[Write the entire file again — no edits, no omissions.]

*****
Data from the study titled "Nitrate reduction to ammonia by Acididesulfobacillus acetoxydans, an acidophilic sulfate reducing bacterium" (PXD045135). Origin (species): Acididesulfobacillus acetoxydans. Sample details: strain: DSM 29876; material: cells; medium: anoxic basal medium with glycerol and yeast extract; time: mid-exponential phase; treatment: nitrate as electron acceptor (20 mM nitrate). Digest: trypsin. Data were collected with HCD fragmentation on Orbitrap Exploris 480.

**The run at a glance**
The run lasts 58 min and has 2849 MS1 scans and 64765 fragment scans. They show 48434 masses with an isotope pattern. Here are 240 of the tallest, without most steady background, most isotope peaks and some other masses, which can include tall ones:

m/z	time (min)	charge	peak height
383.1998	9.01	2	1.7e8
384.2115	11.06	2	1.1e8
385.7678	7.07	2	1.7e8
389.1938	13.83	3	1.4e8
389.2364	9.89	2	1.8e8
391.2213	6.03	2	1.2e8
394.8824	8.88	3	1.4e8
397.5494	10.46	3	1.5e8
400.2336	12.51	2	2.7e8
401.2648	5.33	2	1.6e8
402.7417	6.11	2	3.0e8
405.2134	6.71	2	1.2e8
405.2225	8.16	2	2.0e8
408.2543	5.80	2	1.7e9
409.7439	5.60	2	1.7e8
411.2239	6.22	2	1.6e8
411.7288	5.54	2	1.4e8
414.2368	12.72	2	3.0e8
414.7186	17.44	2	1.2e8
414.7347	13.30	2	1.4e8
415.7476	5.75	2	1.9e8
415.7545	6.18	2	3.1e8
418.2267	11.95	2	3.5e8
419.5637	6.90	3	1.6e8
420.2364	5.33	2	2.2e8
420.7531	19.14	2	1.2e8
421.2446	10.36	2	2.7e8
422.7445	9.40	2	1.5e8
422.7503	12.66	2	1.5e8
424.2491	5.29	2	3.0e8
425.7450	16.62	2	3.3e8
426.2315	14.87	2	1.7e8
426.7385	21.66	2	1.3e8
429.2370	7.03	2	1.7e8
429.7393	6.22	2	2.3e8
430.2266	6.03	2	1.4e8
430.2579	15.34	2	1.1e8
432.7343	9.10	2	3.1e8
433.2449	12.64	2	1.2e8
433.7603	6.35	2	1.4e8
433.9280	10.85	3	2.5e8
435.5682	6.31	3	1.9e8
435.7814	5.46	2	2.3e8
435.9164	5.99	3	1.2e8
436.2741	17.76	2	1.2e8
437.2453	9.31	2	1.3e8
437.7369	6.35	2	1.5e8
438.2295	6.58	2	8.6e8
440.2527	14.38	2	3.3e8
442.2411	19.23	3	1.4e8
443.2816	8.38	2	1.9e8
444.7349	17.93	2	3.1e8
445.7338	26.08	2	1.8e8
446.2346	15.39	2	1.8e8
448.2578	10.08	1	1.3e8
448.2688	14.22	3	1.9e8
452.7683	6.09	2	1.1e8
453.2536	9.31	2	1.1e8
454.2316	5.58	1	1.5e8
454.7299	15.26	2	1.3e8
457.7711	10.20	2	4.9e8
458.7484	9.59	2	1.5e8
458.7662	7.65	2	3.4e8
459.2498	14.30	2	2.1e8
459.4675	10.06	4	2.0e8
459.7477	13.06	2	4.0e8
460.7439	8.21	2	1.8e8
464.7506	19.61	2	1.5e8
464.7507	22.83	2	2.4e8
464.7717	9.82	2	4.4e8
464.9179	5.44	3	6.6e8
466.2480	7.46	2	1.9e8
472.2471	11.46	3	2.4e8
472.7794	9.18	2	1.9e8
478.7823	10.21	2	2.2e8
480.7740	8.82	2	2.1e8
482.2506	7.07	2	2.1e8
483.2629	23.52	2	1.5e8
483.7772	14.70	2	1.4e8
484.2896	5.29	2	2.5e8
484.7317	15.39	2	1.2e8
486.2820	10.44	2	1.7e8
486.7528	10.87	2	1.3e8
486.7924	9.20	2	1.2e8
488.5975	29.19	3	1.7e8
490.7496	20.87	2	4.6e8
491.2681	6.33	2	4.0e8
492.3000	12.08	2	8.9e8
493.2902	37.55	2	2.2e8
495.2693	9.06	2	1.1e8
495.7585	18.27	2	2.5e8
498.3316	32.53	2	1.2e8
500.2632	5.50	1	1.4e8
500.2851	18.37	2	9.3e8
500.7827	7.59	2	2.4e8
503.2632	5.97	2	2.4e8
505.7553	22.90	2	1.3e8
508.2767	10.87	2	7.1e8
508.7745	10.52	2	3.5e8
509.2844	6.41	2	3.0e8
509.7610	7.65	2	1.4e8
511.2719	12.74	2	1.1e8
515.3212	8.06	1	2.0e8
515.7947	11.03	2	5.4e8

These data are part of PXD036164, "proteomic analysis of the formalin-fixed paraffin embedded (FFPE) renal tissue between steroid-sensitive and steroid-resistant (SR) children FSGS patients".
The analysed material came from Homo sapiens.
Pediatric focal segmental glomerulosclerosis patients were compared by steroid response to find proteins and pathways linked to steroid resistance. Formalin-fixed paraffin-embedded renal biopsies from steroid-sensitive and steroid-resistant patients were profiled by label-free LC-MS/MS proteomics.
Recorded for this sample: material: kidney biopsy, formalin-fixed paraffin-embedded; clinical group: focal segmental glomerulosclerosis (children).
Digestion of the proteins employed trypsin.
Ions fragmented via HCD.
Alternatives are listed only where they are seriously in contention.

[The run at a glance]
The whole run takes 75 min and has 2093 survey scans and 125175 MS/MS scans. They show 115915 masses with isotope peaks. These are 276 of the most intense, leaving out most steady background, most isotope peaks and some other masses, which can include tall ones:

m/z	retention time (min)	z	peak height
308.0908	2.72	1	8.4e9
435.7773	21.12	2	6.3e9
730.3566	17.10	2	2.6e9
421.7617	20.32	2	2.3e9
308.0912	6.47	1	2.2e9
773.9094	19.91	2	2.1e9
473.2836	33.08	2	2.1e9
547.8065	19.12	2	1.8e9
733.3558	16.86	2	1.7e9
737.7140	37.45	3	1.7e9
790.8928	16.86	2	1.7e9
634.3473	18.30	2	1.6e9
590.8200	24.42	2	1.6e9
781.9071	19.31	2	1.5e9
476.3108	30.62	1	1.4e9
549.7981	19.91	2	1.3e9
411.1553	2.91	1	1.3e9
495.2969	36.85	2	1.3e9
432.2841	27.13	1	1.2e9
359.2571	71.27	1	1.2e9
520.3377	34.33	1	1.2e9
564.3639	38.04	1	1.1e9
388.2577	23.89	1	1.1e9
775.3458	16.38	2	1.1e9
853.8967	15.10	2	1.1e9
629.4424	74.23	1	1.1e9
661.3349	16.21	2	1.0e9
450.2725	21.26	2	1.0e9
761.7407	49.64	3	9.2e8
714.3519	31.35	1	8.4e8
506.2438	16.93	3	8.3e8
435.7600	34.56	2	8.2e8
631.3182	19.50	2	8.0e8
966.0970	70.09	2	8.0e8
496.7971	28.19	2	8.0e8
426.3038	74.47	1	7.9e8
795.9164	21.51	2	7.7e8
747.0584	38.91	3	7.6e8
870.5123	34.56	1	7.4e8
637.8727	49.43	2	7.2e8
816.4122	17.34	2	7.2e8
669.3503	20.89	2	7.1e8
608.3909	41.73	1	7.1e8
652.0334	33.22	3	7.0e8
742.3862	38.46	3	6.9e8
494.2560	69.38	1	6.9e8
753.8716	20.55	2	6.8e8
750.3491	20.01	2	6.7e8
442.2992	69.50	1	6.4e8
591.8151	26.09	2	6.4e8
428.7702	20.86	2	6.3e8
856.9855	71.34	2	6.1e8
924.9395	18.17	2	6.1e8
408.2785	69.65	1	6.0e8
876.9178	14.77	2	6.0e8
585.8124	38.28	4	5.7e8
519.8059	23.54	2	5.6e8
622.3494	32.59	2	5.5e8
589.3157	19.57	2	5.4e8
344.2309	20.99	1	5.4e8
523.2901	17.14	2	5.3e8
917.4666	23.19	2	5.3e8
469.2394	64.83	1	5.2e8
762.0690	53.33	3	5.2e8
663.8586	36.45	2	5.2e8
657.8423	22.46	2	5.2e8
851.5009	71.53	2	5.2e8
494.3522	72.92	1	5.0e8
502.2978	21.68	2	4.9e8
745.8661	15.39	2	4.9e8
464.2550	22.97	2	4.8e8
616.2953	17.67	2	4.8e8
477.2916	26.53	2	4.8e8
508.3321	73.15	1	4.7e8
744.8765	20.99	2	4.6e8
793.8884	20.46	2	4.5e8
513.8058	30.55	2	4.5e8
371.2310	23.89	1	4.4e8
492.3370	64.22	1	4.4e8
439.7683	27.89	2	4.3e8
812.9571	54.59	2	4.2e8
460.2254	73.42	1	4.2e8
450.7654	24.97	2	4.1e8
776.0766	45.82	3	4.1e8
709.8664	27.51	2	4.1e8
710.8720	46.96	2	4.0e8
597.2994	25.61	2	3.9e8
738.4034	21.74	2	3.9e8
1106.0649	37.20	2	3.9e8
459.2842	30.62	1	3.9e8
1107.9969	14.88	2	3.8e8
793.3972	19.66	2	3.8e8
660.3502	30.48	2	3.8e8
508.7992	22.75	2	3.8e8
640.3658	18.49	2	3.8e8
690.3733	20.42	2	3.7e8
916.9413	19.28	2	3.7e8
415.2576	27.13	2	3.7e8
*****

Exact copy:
Data from the study titled "Nitrate reduction to ammonia by Acididesulfobacillus acetoxydans, an acidophilic sulfate reducing bacterium" (PXD045135). Origin (species): Acididesulfobacillus acetoxydans. Sample details: strain: DSM 29876; material: cells; medium: anoxic basal medium with glycerol and yeast extract; time: mid-exponential phase; treatment: nitrate as electron acceptor (20 mM nitrate). Digest: trypsin. Data were collected with HCD fragmentation on Orbitrap Exploris 480.

**The run at a glance**
The run lasts 58 min and has 2849 MS1 scans and 64765 fragment scans. They show 48434 masses with an isotope pattern. Here are 240 of the tallest, without most steady background, most isotope peaks and some other masses, which can include tall ones:

m/z	time (min)	charge	peak height
383.1998	9.01	2	1.7e8
384.2115	11.06	2	1.1e8
385.7678	7.07	2	1.7e8
389.1938	13.83	3	1.4e8
389.2364	9.89	2	1.8e8
391.2213	6.03	2	1.2e8
394.8824	8.88	3	1.4e8
397.5494	10.46	3	1.5e8
400.2336	12.51	2	2.7e8
401.2648	5.33	2	1.6e8
402.7417	6.11	2	3.0e8
405.2134	6.71	2	1.2e8
405.2225	8.16	2	2.0e8
408.2543	5.80	2	1.7e9
409.7439	5.60	2	1.7e8
411.2239	6.22	2	1.6e8
411.7288	5.54	2	1.4e8
414.2368	12.72	2	3.0e8
414.7186	17.44	2	1.2e8
414.7347	13.30	2	1.4e8
415.7476	5.75	2	1.9e8
415.7545	6.18	2	3.1e8
418.2267	11.95	2	3.5e8
419.5637	6.90	3	1.6e8
420.2364	5.33	2	2.2e8
420.7531	19.14	2	1.2e8
421.2446	10.36	2	2.7e8
422.7445	9.40	2	1.5e8
422.7503	12.66	2	1.5e8
424.2491	5.29	2	3.0e8
425.7450	16.62	2	3.3e8
426.2315	14.87	2	1.7e8
426.7385	21.66	2	1.3e8
429.2370	7.03	2	1.7e8
429.7393	6.22	2	2.3e8
430.2266	6.03	2	1.4e8
430.2579	15.34	2	1.1e8
432.7343	9.10	2	3.1e8
433.2449	12.64	2	1.2e8
433.7603	6.35	2	1.4e8
433.9280	10.85	3	2.5e8
435.5682	6.31	3	1.9e8
435.7814	5.46	2	2.3e8
435.9164	5.99	3	1.2e8
436.2741	17.76	2	1.2e8
437.2453	9.31	2	1.3e8
437.7369	6.35	2	1.5e8
438.2295	6.58	2	8.6e8
440.2527	14.38	2	3.3e8
442.2411	19.23	3	1.4e8
443.2816	8.38	2	1.9e8
444.7349	17.93	2	3.1e8
445.7338	26.08	2	1.8e8
446.2346	15.39	2	1.8e8
448.2578	10.08	1	1.3e8
448.2688	14.22	3	1.9e8
452.7683	6.09	2	1.1e8
453.2536	9.31	2	1.1e8
454.2316	5.58	1	1.5e8
454.7299	15.26	2	1.3e8
457.7711	10.20	2	4.9e8
458.7484	9.59	2	1.5e8
458.7662	7.65	2	3.4e8
459.2498	14.30	2	2.1e8
459.4675	10.06	4	2.0e8
459.7477	13.06	2	4.0e8
460.7439	8.21	2	1.8e8
464.7506	19.61	2	1.5e8
464.7507	22.83	2	2.4e8
464.7717	9.82	2	4.4e8
464.9179	5.44	3	6.6e8
466.2480	7.46	2	1.9e8
472.2471	11.46	3	2.4e8
472.7794	9.18	2	1.9e8
478.7823	10.21	2	2.2e8
480.7740	8.82	2	2.1e8
482.2506	7.07	2	2.1e8
483.2629	23.52	2	1.5e8
483.7772	14.70	2	1.4e8
484.2896	5.29	2	2.5e8
484.7317	15.39	2	1.2e8
486.2820	10.44	2	1.7e8
486.7528	10.87	2	1.3e8
486.7924	9.20	2	1.2e8
488.5975	29.19	3	1.7e8
490.7496	20.87	2	4.6e8
491.2681	6.33	2	4.0e8
492.3000	12.08	2	8.9e8
493.2902	37.55	2	2.2e8
495.2693	9.06	2	1.1e8
495.7585	18.27	2	2.5e8
498.3316	32.53	2	1.2e8
500.2632	5.50	1	1.4e8
500.2851	18.37	2	9.3e8
500.7827	7.59	2	2.4e8
503.2632	5.97	2	2.4e8
505.7553	22.90	2	1.3e8
508.2767	10.87	2	7.1e8
508.7745	10.52	2	3.5e8
509.2844	6.41	2	3.0e8
509.7610	7.65	2	1.4e8
511.2719	12.74	2	1.1e8
515.3212	8.06	1	2.0e8
515.7947	11.03	2	5.4e8

These data are part of PXD036164, "proteomic analysis of the formalin-fixed paraffin embedded (FFPE) renal tissue between steroid-sensitive and steroid-resistant (SR) children FSGS patients".
The analysed material came from Homo sapiens.
Pediatric focal segmental glomerulosclerosis patients were compared by steroid response to find proteins and pathways linked to steroid resistance. Formalin-fixed paraffin-embedded renal biopsies from steroid-sensitive and steroid-resistant patients were profiled by label-free LC-MS/MS proteomics.
Recorded for this sample: material: kidney biopsy, formalin-fixed paraffin-embedded; clinical group: focal segmental glomerulosclerosis (children).
Digestion of the proteins employed trypsin.
Ions fragmented via HCD.
Alternatives are listed only where they are seriously in contention.

[The run at a glance]
The whole run takes 75 min and has 2093 survey scans and 125175 MS/MS scans. They show 115915 masses with isotope peaks. These are 276 of the most intense, leaving out most steady background, most isotope peaks and some other masses, which can include tall ones:

m/z	retention time (min)	z	peak height
308.0908	2.72	1	8.4e9
435.7773	21.12	2	6.3e9
730.3566	17.10	2	2.6e9
421.7617	20.32	2	2.3e9
308.0912	6.47	1	2.2e9
773.9094	19.91	2	2.1e9
473.2836	33.08	2	2.1e9
547.8065	19.12	2	1.8e9
733.3558	16.86	2	1.7e9
737.7140	37.45	3	1.7e9
790.8928	16.86	2	1.7e9
634.3473	18.30	2	1.6e9
590.8200	24.42	2	1.6e9
781.9071	19.31	2	1.5e9
476.3108	30.62	1	1.4e9
549.7981	19.91	2	1.3e9
411.1553	2.91	1	1.3e9
495.2969	36.85	2	1.3e9
432.2841	27.13	1	1.2e9
359.2571	71.27	1	1.2e9
520.3377	34.33	1	1.2e9
564.3639	38.04	1	1.1e9
388.2577	23.89	1	1.1e9
775.3458	16.38	2	1.1e9
853.8967	15.10	2	1.1e9
629.4424	74.23	1	1.1e9
661.3349	16.21	2	1.0e9
450.2725	21.26	2	1.0e9
761.7407	49.64	3	9.2e8
714.3519	31.35	1	8.4e8
506.2438	16.93	3	8.3e8
435.7600	34.56	2	8.2e8
631.3182	19.50	2	8.0e8
966.0970	70.09	2	8.0e8
496.7971	28.19	2	8.0e8
426.3038	74.47	1	7.9e8
795.9164	21.51	2	7.7e8
747.0584	38.91	3	7.6e8
870.5123	34.56	1	7.4e8
637.8727	49.43	2	7.2e8
816.4122	17.34	2	7.2e8
669.3503	20.89	2	7.1e8
608.3909	41.73	1	7.1e8
652.0334	33.22	3	7.0e8
742.3862	38.46	3	6.9e8
494.2560	69.38	1	6.9e8
753.8716	20.55	2	6.8e8
750.3491	20.01	2	6.7e8
442.2992	69.50	1	6.4e8
591.8151	26.09	2	6.4e8
428.7702	20.86	2	6.3e8
856.9855	71.34	2	6.1e8
924.9395	18.17	2	6.1e8
408.2785	69.65	1	6.0e8
876.9178	14.77	2	6.0e8
585.8124	38.28	4	5.7e8
519.8059	23.54	2	5.6e8
622.3494	32.59	2	5.5e8
589.3157	19.57	2	5.4e8
344.2309	20.99	1	5.4e8
523.2901	17.14	2	5.3e8
917.4666	23.19	2	5.3e8
469.2394	64.83	1	5.2e8
762.0690	53.33	3	5.2e8
663.8586	36.45	2	5.2e8
657.8423	22.46	2	5.2e8
851.5009	71.53	2	5.2e8
494.3522	72.92	1	5.0e8
502.2978	21.68	2	4.9e8
745.8661	15.39	2	4.9e8
464.2550	22.97	2	4.8e8
616.2953	17.67	2	4.8e8
477.2916	26.53	2	4.8e8
508.3321	73.15	1	4.7e8
744.8765	20.99	2	4.6e8
793.8884	20.46	2	4.5e8
513.8058	30.55	2	4.5e8
371.2310	23.89	1	4.4e8
492.3370	64.22	1	4.4e8
439.7683	27.89	2	4.3e8
812.9571	54.59	2	4.2e8
460.2254	73.42	1	4.2e8
450.7654	24.97	2	4.1e8
776.0766	45.82	3	4.1e8
709.8664	27.51	2	4.1e8
710.8720	46.96	2	4.0e8
597.2994	25.61	2	3.9e8
738.4034	21.74	2	3.9e8
1106.0649	37.20	2	3.9e8
459.2842	30.62	1	3.9e8
1107.9969	14.88	2	3.8e8
793.3972	19.66	2	3.8e8
660.3502	30.48	2	3.8e8
508.7992	22.75	2	3.8e8
640.3658	18.49	2	3.8e8
690.3733	20.42	2	3.7e8
916.9413	19.28	2	3.7e8
415.2576	27.13	2	3.7e8